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Open standards

Building open ICT systems by making better use of standards in public procurement - against lock-in

The Digital Agenda of Europe identified "lock-in" as a problem, and its "Action 23" committed to providing guidance on the link between ICT standardisation and public procurement to help public authorities use standards to promote efficiency and reduce lock-in.

The Commission issued on June 2013 a Communication, accompanied by a Staff Working Document that contains a practical guide on how to make better use of standards in procurement, in particular in the public sector, and including some of the barriers.

The change to standards-base systems

Even though the short term costs might seem a barrier to change, in the long run money is saved. The change to a standards-based system should therefore be carried out during a long-term effort (estimated to take 5 to 10 years), replacing those systems which require a new procurement one by one by alternatives that are standards-based.

This will require that public authorities make a list of all their ICT systems and understand how they work together, within their own organisation and with systems of other stakeholders. They should identify which of these systems cannot be easily changed to other alternatives (these are systems causing the lock-in). For all these, they should consider alternatives based on standards. There are many different overlapping standards that require a thorough knowledge and evaluation before the right one is identified.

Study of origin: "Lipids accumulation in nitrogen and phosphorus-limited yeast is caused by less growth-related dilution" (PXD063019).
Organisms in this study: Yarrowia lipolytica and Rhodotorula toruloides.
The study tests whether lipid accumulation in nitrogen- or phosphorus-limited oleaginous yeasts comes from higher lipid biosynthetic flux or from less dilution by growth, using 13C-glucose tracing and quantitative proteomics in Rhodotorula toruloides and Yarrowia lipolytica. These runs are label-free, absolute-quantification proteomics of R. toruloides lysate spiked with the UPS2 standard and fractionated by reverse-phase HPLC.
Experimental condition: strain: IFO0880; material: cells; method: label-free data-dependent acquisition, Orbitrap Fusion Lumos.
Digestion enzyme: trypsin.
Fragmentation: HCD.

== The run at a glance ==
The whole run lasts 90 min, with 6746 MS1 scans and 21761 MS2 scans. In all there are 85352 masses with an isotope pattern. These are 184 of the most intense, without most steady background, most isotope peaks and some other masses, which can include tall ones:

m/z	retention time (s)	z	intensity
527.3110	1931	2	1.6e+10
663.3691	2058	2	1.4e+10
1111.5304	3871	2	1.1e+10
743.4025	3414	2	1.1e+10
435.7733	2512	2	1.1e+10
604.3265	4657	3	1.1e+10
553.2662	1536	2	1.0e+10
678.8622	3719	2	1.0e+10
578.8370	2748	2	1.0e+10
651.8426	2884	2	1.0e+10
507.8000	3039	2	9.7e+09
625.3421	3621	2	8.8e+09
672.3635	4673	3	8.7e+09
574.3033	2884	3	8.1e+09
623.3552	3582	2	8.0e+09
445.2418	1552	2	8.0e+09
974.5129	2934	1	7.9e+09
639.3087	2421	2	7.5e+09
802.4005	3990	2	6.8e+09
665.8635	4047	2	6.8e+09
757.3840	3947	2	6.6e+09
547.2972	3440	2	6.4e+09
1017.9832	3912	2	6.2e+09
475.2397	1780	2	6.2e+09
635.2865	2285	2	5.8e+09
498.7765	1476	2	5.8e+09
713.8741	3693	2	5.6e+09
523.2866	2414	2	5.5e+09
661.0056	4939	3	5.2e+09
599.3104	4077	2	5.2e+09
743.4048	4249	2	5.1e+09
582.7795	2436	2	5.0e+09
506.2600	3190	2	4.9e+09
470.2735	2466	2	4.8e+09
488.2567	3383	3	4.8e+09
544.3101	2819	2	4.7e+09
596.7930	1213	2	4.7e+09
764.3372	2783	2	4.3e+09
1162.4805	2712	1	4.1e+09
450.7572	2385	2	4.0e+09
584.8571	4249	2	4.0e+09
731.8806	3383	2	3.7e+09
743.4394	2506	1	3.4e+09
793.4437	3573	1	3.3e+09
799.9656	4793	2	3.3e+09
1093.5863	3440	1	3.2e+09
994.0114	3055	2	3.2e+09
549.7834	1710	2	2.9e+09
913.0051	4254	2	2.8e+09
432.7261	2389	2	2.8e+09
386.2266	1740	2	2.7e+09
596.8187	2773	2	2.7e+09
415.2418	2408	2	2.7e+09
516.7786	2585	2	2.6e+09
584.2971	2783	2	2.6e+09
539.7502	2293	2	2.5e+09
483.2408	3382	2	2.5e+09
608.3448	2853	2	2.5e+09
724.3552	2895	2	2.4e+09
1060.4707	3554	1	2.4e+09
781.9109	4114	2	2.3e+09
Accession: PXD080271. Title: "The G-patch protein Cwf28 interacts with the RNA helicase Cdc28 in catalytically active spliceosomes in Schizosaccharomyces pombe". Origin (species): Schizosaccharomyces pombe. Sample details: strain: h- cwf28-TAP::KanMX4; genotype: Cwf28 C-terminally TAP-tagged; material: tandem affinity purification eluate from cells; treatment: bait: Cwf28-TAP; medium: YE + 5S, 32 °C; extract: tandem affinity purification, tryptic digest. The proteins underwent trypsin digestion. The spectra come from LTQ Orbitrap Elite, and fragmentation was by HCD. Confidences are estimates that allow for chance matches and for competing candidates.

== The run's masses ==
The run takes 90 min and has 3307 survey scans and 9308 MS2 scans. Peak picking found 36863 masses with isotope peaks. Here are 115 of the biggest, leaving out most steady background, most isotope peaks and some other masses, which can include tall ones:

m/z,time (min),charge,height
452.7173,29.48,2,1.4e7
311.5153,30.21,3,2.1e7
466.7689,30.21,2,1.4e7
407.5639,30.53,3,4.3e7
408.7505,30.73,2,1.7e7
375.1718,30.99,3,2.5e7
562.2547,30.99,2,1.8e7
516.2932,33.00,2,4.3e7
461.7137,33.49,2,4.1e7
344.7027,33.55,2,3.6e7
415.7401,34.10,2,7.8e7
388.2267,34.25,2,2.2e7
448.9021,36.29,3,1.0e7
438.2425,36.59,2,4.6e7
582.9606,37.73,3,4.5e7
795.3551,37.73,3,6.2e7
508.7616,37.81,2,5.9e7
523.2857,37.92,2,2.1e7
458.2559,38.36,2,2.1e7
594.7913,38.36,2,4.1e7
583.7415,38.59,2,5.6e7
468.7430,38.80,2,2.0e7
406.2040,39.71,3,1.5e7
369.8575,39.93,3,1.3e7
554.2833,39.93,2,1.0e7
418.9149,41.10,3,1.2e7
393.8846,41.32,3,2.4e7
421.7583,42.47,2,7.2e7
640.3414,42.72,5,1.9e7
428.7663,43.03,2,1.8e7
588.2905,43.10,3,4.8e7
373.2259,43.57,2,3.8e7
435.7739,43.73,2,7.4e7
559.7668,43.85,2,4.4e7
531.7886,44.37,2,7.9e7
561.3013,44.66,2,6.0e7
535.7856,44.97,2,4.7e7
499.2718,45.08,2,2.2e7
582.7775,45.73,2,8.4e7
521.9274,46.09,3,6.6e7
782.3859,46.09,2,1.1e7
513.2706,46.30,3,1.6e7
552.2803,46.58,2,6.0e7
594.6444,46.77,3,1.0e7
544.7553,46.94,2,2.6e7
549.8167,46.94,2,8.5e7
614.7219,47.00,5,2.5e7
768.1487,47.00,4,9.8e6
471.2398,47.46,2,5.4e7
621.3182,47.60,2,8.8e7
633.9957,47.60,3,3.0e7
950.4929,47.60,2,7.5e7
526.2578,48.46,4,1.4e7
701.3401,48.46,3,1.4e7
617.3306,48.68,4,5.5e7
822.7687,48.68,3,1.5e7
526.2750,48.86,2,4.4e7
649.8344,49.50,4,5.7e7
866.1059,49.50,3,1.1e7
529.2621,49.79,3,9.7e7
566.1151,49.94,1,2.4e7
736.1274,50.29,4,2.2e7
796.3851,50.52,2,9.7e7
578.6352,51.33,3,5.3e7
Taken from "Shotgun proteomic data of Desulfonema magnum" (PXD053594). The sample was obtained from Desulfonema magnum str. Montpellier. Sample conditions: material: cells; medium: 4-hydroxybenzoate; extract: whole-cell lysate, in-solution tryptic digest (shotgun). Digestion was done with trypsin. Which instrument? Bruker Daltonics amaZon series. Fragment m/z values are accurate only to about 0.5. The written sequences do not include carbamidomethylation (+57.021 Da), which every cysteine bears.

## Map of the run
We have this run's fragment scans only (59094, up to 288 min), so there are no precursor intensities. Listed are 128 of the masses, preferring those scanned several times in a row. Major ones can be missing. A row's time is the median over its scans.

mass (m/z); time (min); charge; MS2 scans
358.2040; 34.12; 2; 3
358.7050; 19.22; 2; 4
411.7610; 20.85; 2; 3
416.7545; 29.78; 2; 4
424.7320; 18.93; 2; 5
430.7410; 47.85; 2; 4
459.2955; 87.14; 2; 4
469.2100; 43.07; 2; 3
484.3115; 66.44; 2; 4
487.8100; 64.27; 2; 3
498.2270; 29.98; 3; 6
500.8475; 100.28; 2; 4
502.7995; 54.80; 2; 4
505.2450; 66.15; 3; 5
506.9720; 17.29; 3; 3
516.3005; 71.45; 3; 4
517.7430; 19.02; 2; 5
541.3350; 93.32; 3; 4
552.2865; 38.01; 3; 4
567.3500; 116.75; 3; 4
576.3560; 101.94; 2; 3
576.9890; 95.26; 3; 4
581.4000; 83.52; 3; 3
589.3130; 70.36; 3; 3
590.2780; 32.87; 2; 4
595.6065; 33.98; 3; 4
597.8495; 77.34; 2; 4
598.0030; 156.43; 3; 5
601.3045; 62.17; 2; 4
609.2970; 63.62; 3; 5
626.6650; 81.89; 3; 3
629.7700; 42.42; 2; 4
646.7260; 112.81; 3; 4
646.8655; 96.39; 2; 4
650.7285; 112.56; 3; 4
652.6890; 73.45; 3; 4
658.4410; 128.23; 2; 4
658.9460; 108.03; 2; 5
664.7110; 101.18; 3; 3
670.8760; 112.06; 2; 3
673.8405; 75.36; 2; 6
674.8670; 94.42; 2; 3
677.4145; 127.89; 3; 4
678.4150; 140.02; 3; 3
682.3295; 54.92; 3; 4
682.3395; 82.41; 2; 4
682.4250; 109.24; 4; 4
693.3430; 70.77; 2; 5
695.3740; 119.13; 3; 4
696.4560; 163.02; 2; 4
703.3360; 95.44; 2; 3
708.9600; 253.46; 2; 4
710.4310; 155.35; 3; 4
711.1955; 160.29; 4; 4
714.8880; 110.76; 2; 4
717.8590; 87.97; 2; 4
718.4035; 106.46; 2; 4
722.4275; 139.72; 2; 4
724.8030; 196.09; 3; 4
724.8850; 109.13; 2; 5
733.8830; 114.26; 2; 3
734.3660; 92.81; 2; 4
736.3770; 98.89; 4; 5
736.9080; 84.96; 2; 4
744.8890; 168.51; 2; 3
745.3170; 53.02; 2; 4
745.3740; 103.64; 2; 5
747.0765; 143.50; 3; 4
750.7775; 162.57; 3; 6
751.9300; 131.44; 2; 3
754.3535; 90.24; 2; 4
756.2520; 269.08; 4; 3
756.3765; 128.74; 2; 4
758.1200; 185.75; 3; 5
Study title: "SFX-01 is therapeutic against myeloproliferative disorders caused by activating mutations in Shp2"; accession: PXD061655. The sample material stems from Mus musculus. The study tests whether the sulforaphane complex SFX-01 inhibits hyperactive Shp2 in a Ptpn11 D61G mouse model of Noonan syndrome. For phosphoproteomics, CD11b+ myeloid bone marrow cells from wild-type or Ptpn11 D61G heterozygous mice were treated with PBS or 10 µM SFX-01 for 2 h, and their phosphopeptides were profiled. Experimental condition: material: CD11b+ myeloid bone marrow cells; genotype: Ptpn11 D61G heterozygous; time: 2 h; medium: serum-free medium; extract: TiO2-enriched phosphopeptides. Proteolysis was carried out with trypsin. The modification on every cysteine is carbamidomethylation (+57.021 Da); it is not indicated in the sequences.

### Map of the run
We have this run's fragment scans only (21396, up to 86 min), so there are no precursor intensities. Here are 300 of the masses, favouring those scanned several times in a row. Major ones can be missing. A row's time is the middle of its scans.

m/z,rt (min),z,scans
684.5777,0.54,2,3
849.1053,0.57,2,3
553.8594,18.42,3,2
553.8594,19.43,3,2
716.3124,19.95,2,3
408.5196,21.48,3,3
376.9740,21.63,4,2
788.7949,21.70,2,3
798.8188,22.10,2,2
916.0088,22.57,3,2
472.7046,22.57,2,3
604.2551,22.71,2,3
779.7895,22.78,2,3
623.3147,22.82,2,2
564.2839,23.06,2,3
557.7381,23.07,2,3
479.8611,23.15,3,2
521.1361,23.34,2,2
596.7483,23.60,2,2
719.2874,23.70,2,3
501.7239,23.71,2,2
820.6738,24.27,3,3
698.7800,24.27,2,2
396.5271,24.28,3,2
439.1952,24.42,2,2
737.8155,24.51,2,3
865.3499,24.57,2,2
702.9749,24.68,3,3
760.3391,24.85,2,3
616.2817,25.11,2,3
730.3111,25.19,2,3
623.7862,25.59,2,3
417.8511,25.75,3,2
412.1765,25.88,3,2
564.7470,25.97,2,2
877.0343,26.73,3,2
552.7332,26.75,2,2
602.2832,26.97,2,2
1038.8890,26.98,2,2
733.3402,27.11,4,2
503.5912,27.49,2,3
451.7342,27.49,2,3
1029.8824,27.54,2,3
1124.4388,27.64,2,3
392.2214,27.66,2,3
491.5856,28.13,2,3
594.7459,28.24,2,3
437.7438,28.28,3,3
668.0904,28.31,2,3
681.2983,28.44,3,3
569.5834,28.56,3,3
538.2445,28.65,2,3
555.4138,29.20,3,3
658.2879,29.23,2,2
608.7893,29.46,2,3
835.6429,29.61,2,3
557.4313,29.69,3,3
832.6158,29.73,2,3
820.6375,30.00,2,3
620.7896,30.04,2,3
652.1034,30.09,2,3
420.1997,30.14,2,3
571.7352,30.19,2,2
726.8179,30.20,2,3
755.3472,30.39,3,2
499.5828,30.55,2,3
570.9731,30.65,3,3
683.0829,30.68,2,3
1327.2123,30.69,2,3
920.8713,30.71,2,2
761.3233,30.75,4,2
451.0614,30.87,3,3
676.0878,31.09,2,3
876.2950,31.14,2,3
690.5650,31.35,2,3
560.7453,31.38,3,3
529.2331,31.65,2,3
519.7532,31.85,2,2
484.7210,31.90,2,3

In addition, it does not only depend on unilateral choice; if an ICT system is used to communicate with another system, that other system should ideally be using the same standard.

Best practices

Fighting lock-in needs to be supported at all levels within public authorities. Some countries are actively promoting the use of standards, and have already gained a lot of practical experience. In order to learn from their experience, we will organise meetings with public authorities, ICT supply industry, standards organisations and civil society from Europe, supported by a public best practice website.

By sharing their experience on a regular basis, public organisations will learn from each other, adapt to best practices that emerge, look into common problems and suggest common solutions. This sharing of best practice will ensure that the choices made in different Member States will converge, reducing fragmentation and helping to ensure a real digital single market.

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